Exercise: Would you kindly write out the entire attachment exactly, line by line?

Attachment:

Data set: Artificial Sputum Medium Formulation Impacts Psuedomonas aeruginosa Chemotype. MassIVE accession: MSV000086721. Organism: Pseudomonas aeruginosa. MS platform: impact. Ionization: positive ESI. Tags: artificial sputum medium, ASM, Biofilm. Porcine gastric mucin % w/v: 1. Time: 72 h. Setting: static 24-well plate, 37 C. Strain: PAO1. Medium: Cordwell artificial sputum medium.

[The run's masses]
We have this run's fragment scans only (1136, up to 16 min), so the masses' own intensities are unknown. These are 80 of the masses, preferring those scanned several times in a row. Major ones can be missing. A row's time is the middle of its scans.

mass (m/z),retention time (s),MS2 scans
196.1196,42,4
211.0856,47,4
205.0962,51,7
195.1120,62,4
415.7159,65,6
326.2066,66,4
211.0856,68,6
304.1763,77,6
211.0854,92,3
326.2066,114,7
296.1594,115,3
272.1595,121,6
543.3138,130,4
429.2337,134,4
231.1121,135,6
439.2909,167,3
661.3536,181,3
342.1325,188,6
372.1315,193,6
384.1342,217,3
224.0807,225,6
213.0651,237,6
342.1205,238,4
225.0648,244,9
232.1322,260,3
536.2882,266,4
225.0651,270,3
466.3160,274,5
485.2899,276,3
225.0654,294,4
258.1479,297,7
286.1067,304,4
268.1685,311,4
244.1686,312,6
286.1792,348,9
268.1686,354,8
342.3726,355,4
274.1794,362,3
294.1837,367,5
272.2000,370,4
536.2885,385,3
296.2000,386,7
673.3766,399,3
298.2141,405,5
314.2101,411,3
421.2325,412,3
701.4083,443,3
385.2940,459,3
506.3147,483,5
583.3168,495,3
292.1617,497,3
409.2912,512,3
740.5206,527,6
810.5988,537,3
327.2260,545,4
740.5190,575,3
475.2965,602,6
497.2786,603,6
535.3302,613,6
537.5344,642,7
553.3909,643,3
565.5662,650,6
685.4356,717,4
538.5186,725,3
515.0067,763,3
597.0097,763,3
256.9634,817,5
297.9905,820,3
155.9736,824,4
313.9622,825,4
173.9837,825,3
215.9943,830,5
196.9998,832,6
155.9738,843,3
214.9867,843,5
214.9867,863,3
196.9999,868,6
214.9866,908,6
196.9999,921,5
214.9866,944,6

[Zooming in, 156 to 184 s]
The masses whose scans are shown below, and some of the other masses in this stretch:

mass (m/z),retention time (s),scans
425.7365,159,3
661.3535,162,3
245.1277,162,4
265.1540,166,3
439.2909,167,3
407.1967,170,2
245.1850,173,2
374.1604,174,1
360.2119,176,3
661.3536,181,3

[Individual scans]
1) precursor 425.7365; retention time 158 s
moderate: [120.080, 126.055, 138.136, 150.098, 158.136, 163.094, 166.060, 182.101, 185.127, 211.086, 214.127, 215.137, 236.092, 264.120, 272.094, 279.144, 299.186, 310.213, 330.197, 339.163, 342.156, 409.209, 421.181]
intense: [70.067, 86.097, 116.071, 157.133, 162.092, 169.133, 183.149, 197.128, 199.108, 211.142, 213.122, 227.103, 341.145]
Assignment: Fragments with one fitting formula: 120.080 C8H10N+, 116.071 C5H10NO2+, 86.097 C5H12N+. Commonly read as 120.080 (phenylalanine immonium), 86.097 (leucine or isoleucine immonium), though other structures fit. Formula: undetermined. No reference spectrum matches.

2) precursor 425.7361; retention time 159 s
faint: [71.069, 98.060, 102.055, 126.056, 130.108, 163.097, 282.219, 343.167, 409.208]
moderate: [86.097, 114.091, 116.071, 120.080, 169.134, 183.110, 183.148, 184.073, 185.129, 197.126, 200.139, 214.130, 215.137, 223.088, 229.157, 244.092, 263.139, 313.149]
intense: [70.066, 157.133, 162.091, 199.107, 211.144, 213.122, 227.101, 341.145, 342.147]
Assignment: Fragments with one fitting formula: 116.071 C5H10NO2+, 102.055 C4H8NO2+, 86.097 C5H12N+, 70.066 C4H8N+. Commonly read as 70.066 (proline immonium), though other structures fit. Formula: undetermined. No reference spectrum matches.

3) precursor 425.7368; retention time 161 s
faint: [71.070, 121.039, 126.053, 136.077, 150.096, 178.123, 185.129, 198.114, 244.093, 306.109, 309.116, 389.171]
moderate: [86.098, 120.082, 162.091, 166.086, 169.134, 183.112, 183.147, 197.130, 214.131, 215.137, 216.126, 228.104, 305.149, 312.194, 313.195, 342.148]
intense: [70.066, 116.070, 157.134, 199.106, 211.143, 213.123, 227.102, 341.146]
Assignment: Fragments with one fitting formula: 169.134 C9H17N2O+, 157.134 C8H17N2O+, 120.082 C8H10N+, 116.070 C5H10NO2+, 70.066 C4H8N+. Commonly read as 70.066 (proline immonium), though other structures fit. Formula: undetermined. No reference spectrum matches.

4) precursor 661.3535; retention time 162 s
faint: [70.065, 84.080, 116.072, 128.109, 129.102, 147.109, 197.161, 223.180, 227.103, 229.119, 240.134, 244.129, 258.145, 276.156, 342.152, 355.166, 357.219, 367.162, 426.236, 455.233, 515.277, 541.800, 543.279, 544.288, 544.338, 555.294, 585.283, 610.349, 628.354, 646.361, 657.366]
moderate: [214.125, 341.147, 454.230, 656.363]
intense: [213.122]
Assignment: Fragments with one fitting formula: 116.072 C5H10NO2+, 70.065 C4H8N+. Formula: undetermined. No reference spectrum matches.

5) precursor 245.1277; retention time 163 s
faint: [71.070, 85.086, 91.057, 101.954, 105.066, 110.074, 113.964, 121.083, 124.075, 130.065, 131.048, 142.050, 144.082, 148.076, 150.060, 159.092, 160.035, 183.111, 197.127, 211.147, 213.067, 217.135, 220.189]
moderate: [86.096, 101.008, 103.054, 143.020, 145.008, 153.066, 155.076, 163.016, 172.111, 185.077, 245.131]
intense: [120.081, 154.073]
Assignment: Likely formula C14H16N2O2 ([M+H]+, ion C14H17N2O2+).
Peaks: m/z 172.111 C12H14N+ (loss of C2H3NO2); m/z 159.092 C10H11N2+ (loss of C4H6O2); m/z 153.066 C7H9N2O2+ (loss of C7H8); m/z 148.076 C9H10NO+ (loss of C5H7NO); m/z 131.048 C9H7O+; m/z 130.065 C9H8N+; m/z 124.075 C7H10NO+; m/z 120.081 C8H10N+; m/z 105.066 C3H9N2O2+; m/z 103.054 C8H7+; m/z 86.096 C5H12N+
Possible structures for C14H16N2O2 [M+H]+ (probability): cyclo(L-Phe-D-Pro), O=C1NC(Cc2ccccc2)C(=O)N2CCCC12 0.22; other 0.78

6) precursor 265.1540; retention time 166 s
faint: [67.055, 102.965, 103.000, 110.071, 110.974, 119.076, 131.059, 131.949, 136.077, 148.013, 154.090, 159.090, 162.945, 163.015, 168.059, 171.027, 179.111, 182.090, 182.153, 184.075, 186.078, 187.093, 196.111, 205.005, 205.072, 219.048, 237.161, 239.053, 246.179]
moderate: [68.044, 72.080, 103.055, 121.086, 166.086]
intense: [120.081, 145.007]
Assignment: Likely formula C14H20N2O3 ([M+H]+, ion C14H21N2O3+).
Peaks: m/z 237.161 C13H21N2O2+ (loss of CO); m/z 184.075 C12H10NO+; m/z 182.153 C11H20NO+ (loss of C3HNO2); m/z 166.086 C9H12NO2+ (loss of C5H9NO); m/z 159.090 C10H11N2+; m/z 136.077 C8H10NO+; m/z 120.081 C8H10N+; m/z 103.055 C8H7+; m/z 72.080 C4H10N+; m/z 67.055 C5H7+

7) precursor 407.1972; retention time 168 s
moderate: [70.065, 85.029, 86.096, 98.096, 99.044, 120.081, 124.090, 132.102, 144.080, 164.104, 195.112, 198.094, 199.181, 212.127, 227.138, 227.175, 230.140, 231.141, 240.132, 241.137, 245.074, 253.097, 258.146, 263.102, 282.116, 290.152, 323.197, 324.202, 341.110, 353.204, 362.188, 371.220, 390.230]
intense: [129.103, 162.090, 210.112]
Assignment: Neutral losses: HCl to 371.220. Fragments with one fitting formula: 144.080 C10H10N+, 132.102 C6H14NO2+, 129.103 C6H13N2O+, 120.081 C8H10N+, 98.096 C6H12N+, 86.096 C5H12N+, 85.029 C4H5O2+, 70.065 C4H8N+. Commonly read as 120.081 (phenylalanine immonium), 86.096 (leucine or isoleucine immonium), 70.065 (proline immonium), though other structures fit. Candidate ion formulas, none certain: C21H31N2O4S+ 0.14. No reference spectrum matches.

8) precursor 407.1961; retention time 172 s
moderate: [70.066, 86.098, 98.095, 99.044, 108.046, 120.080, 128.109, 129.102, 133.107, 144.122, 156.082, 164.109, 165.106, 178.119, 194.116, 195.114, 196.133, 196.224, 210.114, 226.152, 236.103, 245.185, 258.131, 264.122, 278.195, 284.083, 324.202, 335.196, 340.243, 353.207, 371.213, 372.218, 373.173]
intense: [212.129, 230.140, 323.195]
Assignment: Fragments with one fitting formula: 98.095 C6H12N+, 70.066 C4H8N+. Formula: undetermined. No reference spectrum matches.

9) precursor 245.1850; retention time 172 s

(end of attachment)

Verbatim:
Data set: Artificial Sputum Medium Formulation Impacts Psuedomonas aeruginosa Chemotype. MassIVE accession: MSV000086721. Organism: Pseudomonas aeruginosa. MS platform: impact. Ionization: positive ESI. Tags: artificial sputum medium, ASM, Biofilm. Porcine gastric mucin % w/v: 1. Time: 72 h. Setting: static 24-well plate, 37 C. Strain: PAO1. Medium: Cordwell artificial sputum medium.

[The run's masses]
We have this run's fragment scans only (1136, up to 16 min), so the masses' own intensities are unknown. These are 80 of the masses, preferring those scanned several times in a row. Major ones can be missing. A row's time is the middle of its scans.

mass (m/z),retention time (s),MS2 scans
196.1196,42,4
211.0856,47,4
205.0962,51,7
195.1120,62,4
415.7159,65,6
326.2066,66,4
211.0856,68,6
304.1763,77,6
211.0854,92,3
326.2066,114,7
296.1594,115,3
272.1595,121,6
543.3138,130,4
429.2337,134,4
231.1121,135,6
439.2909,167,3
661.3536,181,3
342.1325,188,6
372.1315,193,6
384.1342,217,3
224.0807,225,6
213.0651,237,6
342.1205,238,4
225.0648,244,9
232.1322,260,3
536.2882,266,4
225.0651,270,3
466.3160,274,5
485.2899,276,3
225.0654,294,4
258.1479,297,7
286.1067,304,4
268.1685,311,4
244.1686,312,6
286.1792,348,9
268.1686,354,8
342.3726,355,4
274.1794,362,3
294.1837,367,5
272.2000,370,4
536.2885,385,3
296.2000,386,7
673.3766,399,3
298.2141,405,5
314.2101,411,3
421.2325,412,3
701.4083,443,3
385.2940,459,3
506.3147,483,5
583.3168,495,3
292.1617,497,3
409.2912,512,3
740.5206,527,6
810.5988,537,3
327.2260,545,4
740.5190,575,3
475.2965,602,6
497.2786,603,6
535.3302,613,6
537.5344,642,7
553.3909,643,3
565.5662,650,6
685.4356,717,4
538.5186,725,3
515.0067,763,3
597.0097,763,3
256.9634,817,5
297.9905,820,3
155.9736,824,4
313.9622,825,4
173.9837,825,3
215.9943,830,5
196.9998,832,6
155.9738,843,3
214.9867,843,5
214.9867,863,3
196.9999,868,6
214.9866,908,6
196.9999,921,5
214.9866,944,6

[Zooming in, 156 to 184 s]
The masses whose scans are shown below, and some of the other masses in this stretch:

mass (m/z),retention time (s),scans
425.7365,159,3
661.3535,162,3
245.1277,162,4
265.1540,166,3
439.2909,167,3
407.1967,170,2
245.1850,173,2
374.1604,174,1
360.2119,176,3
661.3536,181,3

[Individual scans]
1) precursor 425.7365; retention time 158 s
moderate: [120.080, 126.055, 138.136, 150.098, 158.136, 163.094, 166.060, 182.101, 185.127, 211.086, 214.127, 215.137, 236.092, 264.120, 272.094, 279.144, 299.186, 310.213, 330.197, 339.163, 342.156, 409.209, 421.181]
intense: [70.067, 86.097, 116.071, 157.133, 162.092, 169.133, 183.149, 197.128, 199.108, 211.142, 213.122, 227.103, 341.145]
Assignment: Fragments with one fitting formula: 120.080 C8H10N+, 116.071 C5H10NO2+, 86.097 C5H12N+. Commonly read as 120.080 (phenylalanine immonium), 86.097 (leucine or isoleucine immonium), though other structures fit. Formula: undetermined. No reference spectrum matches.

2) precursor 425.7361; retention time 159 s
faint: [71.069, 98.060, 102.055, 126.056, 130.108, 163.097, 282.219, 343.167, 409.208]
moderate: [86.097, 114.091, 116.071, 120.080, 169.134, 183.110, 183.148, 184.073, 185.129, 197.126, 200.139, 214.130, 215.137, 223.088, 229.157, 244.092, 263.139, 313.149]
intense: [70.066, 157.133, 162.091, 199.107, 211.144, 213.122, 227.101, 341.145, 342.147]
Assignment: Fragments with one fitting formula: 116.071 C5H10NO2+, 102.055 C4H8NO2+, 86.097 C5H12N+, 70.066 C4H8N+. Commonly read as 70.066 (proline immonium), though other structures fit. Formula: undetermined. No reference spectrum matches.

3) precursor 425.7368; retention time 161 s
faint: [71.070, 121.039, 126.053, 136.077, 150.096, 178.123, 185.129, 198.114, 244.093, 306.109, 309.116, 389.171]
moderate: [86.098, 120.082, 162.091, 166.086, 169.134, 183.112, 183.147, 197.130, 214.131, 215.137, 216.126, 228.104, 305.149, 312.194, 313.195, 342.148]
intense: [70.066, 116.070, 157.134, 199.106, 211.143, 213.123, 227.102, 341.146]
Assignment: Fragments with one fitting formula: 169.134 C9H17N2O+, 157.134 C8H17N2O+, 120.082 C8H10N+, 116.070 C5H10NO2+, 70.066 C4H8N+. Commonly read as 70.066 (proline immonium), though other structures fit. Formula: undetermined. No reference spectrum matches.

4) precursor 661.3535; retention time 162 s
faint: [70.065, 84.080, 116.072, 128.109, 129.102, 147.109, 197.161, 223.180, 227.103, 229.119, 240.134, 244.129, 258.145, 276.156, 342.152, 355.166, 357.219, 367.162, 426.236, 455.233, 515.277, 541.800, 543.279, 544.288, 544.338, 555.294, 585.283, 610.349, 628.354, 646.361, 657.366]
moderate: [214.125, 341.147, 454.230, 656.363]
intense: [213.122]
Assignment: Fragments with one fitting formula: 116.072 C5H10NO2+, 70.065 C4H8N+. Formula: undetermined. No reference spectrum matches.

5) precursor 245.1277; retention time 163 s
faint: [71.070, 85.086, 91.057, 101.954, 105.066, 110.074, 113.964, 121.083, 124.075, 130.065, 131.048, 142.050, 144.082, 148.076, 150.060, 159.092, 160.035, 183.111, 197.127, 211.147, 213.067, 217.135, 220.189]
moderate: [86.096, 101.008, 103.054, 143.020, 145.008, 153.066, 155.076, 163.016, 172.111, 185.077, 245.131]
intense: [120.081, 154.073]
Assignment: Likely formula C14H16N2O2 ([M+H]+, ion C14H17N2O2+).
Peaks: m/z 172.111 C12H14N+ (loss of C2H3NO2); m/z 159.092 C10H11N2+ (loss of C4H6O2); m/z 153.066 C7H9N2O2+ (loss of C7H8); m/z 148.076 C9H10NO+ (loss of C5H7NO); m/z 131.048 C9H7O+; m/z 130.065 C9H8N+; m/z 124.075 C7H10NO+; m/z 120.081 C8H10N+; m/z 105.066 C3H9N2O2+; m/z 103.054 C8H7+; m/z 86.096 C5H12N+
Possible structures for C14H16N2O2 [M+H]+ (probability): cyclo(L-Phe-D-Pro), O=C1NC(Cc2ccccc2)C(=O)N2CCCC12 0.22; other 0.78

6) precursor 265.1540; retention time 166 s
faint: [67.055, 102.965, 103.000, 110.071, 110.974, 119.076, 131.059, 131.949, 136.077, 148.013, 154.090, 159.090, 162.945, 163.015, 168.059, 171.027, 179.111, 182.090, 182.153, 184.075, 186.078, 187.093, 196.111, 205.005, 205.072, 219.048, 237.161, 239.053, 246.179]
moderate: [68.044, 72.080, 103.055, 121.086, 166.086]
intense: [120.081, 145.007]
Assignment: Likely formula C14H20N2O3 ([M+H]+, ion C14H21N2O3+).
Peaks: m/z 237.161 C13H21N2O2+ (loss of CO); m/z 184.075 C12H10NO+; m/z 182.153 C11H20NO+ (loss of C3HNO2); m/z 166.086 C9H12NO2+ (loss of C5H9NO); m/z 159.090 C10H11N2+; m/z 136.077 C8H10NO+; m/z 120.081 C8H10N+; m/z 103.055 C8H7+; m/z 72.080 C4H10N+; m/z 67.055 C5H7+

7) precursor 407.1972; retention time 168 s
moderate: [70.065, 85.029, 86.096, 98.096, 99.044, 120.081, 124.090, 132.102, 144.080, 164.104, 195.112, 198.094, 199.181, 212.127, 227.138, 227.175, 230.140, 231.141, 240.132, 241.137, 245.074, 253.097, 258.146, 263.102, 282.116, 290.152, 323.197, 324.202, 341.110, 353.204, 362.188, 371.220, 390.230]
intense: [129.103, 162.090, 210.112]
Assignment: Neutral losses: HCl to 371.220. Fragments with one fitting formula: 144.080 C10H10N+, 132.102 C6H14NO2+, 129.103 C6H13N2O+, 120.081 C8H10N+, 98.096 C6H12N+, 86.096 C5H12N+, 85.029 C4H5O2+, 70.065 C4H8N+. Commonly read as 120.081 (phenylalanine immonium), 86.096 (leucine or isoleucine immonium), 70.065 (proline immonium), though other structures fit. Candidate ion formulas, none certain: C21H31N2O4S+ 0.14. No reference spectrum matches.

8) precursor 407.1961; retention time 172 s
moderate: [70.066, 86.098, 98.095, 99.044, 108.046, 120.080, 128.109, 129.102, 133.107, 144.122, 156.082, 164.109, 165.106, 178.119, 194.116, 195.114, 196.133, 196.224, 210.114, 226.152, 236.103, 245.185, 258.131, 264.122, 278.195, 284.083, 324.202, 335.196, 340.243, 353.207, 371.213, 372.218, 373.173]
intense: [212.129, 230.140, 323.195]
Assignment: Fragments with one fitting formula: 98.095 C6H12N+, 70.066 C4H8N+. Formula: undetermined. No reference spectrum matches.

9) precursor 245.1850; retention time 172 s